Intervention fidelity in the definitive cluster randomised controlled trial of the Healthy Lifestyles Programme (HeLP) trial: findings from the process evaluation
Lloyd, J; Dean, S; Creanor, S; et al.Abraham, C; Hillsdon, M; Ryan, E; Wyatt, KM
Date: 28 November 2017
International Journal of Behavioral Nutrition and Physical Activity
BioMed Central for International Society for Behavioral Nutrition and Physical Activity
BACKGROUND: The Healthy Lifestyles Programme (HeLP) was a novel school-located intervention for 9-10 year olds, designed to prevent obesity by changing patterns of child behaviour through the creation of supportive school and home environments using dynamic and creative delivery methods. This paper reports on both the quantitative and ...
BACKGROUND: The Healthy Lifestyles Programme (HeLP) was a novel school-located intervention for 9-10 year olds, designed to prevent obesity by changing patterns of child behaviour through the creation of supportive school and home environments using dynamic and creative delivery methods. This paper reports on both the quantitative and qualitative data regarding the implementation of the HeLP intervention in the definitive cluster randomised controlled trial, which was part of the wider process evaluation. METHODS: Mixed methods were used to collect data on intervention uptake, fidelity of delivery in terms of content and quality of delivery of the intervention, as well as school and child engagement with the programme. Data were collected using registers of attendance, observations and checklists, field notes, focus groups with children and semi-structured interviews with teachers. Qualitative data were analysed thematically and quantitative data were summarized using descriptive statistics. RESULTS: All 16 intervention schools received a complete or near complete programme (94-100%), which was delivered in the spirit in which it had been designed. Of the 676 children in the intervention schools, over 90% of children participated in each phase of HeLP; 92% of children across the socio-economic spectrum were deemed to be engaged with HeLP and qualitative data revealed a high level of enjoyment by all children, particularly to the interactive drama workshops. Further evidence of child engagment with the programme was demonstrated by children's clear understanding of programme messages around marketing, moderation and food labelling. Thirteen of the intervention schools were deemed to be fully engaged with HeLP and qualitative data revealed a high level of teacher 'buy in', due to the programme's compatability with the National Curriculum, level of teacher support and use of innovative and creative delivery methods by external drama practitioners. CONCLUSION: Our trial shows that it is possible to successfully scale up complex school-based interventions, engage schools and children across the socio-economic spectrum and deliver an intervention as designed. As programme integrity was maintained throughout the HeLP trial, across all intervention schools, we can be confident that the trial findings are a true reflection of the effectiveness of the intervention, enabling policy recommendations to be made. TRIAL REGISTRATION: ISRCTN15811706.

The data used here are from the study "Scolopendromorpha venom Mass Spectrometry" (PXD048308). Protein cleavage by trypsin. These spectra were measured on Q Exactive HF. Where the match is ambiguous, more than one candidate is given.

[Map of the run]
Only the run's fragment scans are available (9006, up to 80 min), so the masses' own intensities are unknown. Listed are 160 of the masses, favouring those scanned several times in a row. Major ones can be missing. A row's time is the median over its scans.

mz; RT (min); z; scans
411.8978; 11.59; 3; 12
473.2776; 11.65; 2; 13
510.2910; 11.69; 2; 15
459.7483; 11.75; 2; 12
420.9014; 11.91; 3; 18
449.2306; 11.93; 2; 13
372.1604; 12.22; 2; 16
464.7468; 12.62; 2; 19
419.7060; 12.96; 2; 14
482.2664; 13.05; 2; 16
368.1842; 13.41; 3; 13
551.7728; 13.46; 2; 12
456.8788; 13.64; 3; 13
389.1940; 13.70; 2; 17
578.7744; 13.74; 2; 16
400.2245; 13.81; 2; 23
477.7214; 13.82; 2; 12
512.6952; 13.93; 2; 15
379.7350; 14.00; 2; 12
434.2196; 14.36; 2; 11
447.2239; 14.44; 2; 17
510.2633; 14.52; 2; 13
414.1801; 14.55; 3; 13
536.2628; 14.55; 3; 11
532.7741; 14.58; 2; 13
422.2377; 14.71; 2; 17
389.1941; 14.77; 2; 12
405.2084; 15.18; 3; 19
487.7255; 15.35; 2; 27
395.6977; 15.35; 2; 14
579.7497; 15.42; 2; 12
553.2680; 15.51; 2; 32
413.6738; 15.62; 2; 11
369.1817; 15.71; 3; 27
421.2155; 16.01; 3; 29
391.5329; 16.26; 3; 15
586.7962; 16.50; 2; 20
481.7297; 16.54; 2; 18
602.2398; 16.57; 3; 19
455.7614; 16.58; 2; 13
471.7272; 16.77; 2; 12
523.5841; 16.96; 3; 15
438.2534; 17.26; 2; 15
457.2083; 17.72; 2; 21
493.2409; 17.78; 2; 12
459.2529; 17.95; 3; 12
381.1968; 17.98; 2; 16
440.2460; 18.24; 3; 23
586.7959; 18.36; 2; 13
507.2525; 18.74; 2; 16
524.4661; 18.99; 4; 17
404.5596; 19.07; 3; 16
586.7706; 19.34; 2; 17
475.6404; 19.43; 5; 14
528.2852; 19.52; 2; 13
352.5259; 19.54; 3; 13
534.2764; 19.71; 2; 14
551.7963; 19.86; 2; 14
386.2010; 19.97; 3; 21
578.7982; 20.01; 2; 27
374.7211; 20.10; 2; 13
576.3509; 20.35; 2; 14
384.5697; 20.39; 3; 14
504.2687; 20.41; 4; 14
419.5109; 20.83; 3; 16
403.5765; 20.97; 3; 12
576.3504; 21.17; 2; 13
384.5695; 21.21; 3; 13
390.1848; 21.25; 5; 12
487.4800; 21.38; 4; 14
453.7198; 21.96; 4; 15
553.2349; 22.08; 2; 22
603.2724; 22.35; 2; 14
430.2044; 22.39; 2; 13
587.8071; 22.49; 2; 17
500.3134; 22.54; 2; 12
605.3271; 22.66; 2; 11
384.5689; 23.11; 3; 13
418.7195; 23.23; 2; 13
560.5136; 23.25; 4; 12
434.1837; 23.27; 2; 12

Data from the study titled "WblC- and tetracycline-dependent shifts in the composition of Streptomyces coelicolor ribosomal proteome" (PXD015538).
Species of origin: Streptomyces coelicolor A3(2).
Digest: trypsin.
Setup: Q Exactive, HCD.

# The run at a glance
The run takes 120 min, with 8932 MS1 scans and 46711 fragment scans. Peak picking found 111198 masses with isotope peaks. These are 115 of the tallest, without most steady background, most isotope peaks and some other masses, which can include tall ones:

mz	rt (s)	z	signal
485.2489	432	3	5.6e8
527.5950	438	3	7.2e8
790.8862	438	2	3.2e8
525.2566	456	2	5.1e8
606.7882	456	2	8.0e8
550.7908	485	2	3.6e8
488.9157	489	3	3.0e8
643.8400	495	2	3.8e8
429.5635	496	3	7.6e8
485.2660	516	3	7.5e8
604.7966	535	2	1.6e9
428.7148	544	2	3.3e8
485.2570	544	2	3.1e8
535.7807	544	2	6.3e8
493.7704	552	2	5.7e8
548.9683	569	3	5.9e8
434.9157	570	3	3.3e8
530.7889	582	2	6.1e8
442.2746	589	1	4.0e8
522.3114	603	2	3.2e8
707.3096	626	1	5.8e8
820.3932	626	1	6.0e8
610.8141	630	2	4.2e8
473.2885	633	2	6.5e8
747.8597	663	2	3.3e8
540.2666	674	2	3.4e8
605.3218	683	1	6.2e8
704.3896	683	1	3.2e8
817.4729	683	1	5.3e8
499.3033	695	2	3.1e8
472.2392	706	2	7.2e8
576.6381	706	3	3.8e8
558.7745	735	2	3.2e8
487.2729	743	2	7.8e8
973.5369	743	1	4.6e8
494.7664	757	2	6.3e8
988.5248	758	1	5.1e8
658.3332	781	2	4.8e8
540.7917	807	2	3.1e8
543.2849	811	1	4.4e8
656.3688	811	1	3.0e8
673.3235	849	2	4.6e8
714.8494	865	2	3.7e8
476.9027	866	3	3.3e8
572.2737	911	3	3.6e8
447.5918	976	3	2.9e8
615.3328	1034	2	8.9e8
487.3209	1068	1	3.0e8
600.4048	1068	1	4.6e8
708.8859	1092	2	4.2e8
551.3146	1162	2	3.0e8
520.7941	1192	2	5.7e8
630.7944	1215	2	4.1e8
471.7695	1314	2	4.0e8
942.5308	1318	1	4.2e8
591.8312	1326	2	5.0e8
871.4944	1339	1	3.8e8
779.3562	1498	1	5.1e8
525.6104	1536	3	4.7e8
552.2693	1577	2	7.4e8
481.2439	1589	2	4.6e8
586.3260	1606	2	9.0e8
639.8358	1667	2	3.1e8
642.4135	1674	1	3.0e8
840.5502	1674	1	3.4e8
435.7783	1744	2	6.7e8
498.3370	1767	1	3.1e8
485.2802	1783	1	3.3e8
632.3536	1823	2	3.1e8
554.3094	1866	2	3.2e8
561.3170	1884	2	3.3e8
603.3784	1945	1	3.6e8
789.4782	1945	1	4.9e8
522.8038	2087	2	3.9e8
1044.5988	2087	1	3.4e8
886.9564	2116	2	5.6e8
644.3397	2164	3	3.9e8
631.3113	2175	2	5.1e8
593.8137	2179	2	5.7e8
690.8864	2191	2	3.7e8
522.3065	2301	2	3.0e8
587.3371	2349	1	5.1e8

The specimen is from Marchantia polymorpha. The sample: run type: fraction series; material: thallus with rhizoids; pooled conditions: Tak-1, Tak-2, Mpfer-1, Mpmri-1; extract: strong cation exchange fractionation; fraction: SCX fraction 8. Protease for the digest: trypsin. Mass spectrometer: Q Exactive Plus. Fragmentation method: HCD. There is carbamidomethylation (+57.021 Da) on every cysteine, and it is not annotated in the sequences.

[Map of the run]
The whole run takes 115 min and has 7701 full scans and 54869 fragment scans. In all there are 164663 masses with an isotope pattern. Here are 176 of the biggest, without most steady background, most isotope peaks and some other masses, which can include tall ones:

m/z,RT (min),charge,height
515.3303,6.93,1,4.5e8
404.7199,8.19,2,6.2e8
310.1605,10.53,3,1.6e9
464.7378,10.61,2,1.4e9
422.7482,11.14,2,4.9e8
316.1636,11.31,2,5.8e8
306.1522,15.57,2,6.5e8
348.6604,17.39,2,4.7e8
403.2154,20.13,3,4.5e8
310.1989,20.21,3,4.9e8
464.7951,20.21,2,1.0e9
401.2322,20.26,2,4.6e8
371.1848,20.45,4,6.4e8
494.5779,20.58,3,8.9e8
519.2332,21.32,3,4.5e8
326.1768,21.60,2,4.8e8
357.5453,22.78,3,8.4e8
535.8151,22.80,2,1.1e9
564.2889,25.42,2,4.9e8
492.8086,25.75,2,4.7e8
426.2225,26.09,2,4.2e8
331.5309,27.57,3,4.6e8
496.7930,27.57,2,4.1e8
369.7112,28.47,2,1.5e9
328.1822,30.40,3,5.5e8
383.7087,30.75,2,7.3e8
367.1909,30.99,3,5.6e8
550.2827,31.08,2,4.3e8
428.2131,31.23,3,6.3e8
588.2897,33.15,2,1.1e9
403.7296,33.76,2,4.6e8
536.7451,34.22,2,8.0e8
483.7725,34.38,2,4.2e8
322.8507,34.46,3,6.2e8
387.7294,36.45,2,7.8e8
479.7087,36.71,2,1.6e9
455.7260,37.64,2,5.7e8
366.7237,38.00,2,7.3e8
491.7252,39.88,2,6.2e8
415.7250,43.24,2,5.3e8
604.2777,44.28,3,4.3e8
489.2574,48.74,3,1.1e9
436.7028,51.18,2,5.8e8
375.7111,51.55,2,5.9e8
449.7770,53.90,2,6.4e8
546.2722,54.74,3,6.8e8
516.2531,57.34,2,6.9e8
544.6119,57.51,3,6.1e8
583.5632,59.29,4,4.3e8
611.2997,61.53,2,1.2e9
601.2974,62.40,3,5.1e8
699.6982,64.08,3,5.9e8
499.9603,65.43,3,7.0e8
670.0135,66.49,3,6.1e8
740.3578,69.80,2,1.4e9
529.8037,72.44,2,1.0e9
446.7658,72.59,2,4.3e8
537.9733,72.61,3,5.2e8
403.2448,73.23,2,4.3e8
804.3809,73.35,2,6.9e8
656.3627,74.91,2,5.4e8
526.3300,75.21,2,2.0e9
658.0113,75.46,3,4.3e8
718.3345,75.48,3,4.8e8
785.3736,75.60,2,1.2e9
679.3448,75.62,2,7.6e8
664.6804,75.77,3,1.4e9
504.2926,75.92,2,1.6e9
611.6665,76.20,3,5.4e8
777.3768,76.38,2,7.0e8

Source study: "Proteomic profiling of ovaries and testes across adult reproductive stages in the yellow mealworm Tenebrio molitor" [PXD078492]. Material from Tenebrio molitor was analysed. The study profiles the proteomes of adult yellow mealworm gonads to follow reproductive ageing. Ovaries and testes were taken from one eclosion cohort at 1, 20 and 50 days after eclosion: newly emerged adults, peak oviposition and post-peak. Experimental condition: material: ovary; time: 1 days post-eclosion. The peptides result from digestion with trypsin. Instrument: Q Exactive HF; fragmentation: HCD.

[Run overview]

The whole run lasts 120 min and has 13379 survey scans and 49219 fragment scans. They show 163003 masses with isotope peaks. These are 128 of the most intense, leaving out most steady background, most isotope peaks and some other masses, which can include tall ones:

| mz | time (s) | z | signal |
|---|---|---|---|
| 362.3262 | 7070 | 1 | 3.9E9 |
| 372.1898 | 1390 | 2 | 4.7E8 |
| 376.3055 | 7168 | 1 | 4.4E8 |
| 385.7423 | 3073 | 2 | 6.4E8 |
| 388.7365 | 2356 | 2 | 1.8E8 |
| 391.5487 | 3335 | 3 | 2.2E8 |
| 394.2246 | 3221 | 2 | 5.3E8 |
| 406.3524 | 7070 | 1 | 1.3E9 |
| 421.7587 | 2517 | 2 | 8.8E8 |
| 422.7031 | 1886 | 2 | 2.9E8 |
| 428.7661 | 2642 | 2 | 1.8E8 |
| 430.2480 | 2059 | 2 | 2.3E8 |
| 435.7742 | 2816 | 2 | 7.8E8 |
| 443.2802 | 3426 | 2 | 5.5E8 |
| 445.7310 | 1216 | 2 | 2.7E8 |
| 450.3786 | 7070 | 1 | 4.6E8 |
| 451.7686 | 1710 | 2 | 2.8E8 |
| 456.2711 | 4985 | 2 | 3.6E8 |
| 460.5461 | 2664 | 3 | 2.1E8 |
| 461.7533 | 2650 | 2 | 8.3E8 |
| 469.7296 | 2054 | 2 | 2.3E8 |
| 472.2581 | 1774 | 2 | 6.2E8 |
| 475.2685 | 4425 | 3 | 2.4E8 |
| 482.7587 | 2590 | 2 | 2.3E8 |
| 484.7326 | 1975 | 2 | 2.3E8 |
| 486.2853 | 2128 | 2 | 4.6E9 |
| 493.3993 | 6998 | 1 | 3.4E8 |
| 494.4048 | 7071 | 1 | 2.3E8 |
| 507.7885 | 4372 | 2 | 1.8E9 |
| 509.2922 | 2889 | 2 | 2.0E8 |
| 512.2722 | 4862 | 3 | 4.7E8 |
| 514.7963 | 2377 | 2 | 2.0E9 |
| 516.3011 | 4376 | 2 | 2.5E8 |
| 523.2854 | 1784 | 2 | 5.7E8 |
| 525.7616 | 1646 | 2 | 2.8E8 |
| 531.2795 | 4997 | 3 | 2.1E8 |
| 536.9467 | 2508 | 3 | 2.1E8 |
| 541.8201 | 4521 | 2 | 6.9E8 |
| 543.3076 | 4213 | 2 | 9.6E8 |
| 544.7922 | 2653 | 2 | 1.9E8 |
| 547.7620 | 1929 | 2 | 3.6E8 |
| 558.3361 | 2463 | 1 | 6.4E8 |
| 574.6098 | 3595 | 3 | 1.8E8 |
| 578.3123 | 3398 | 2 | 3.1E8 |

Institute of Health Research
College of Medicine and Health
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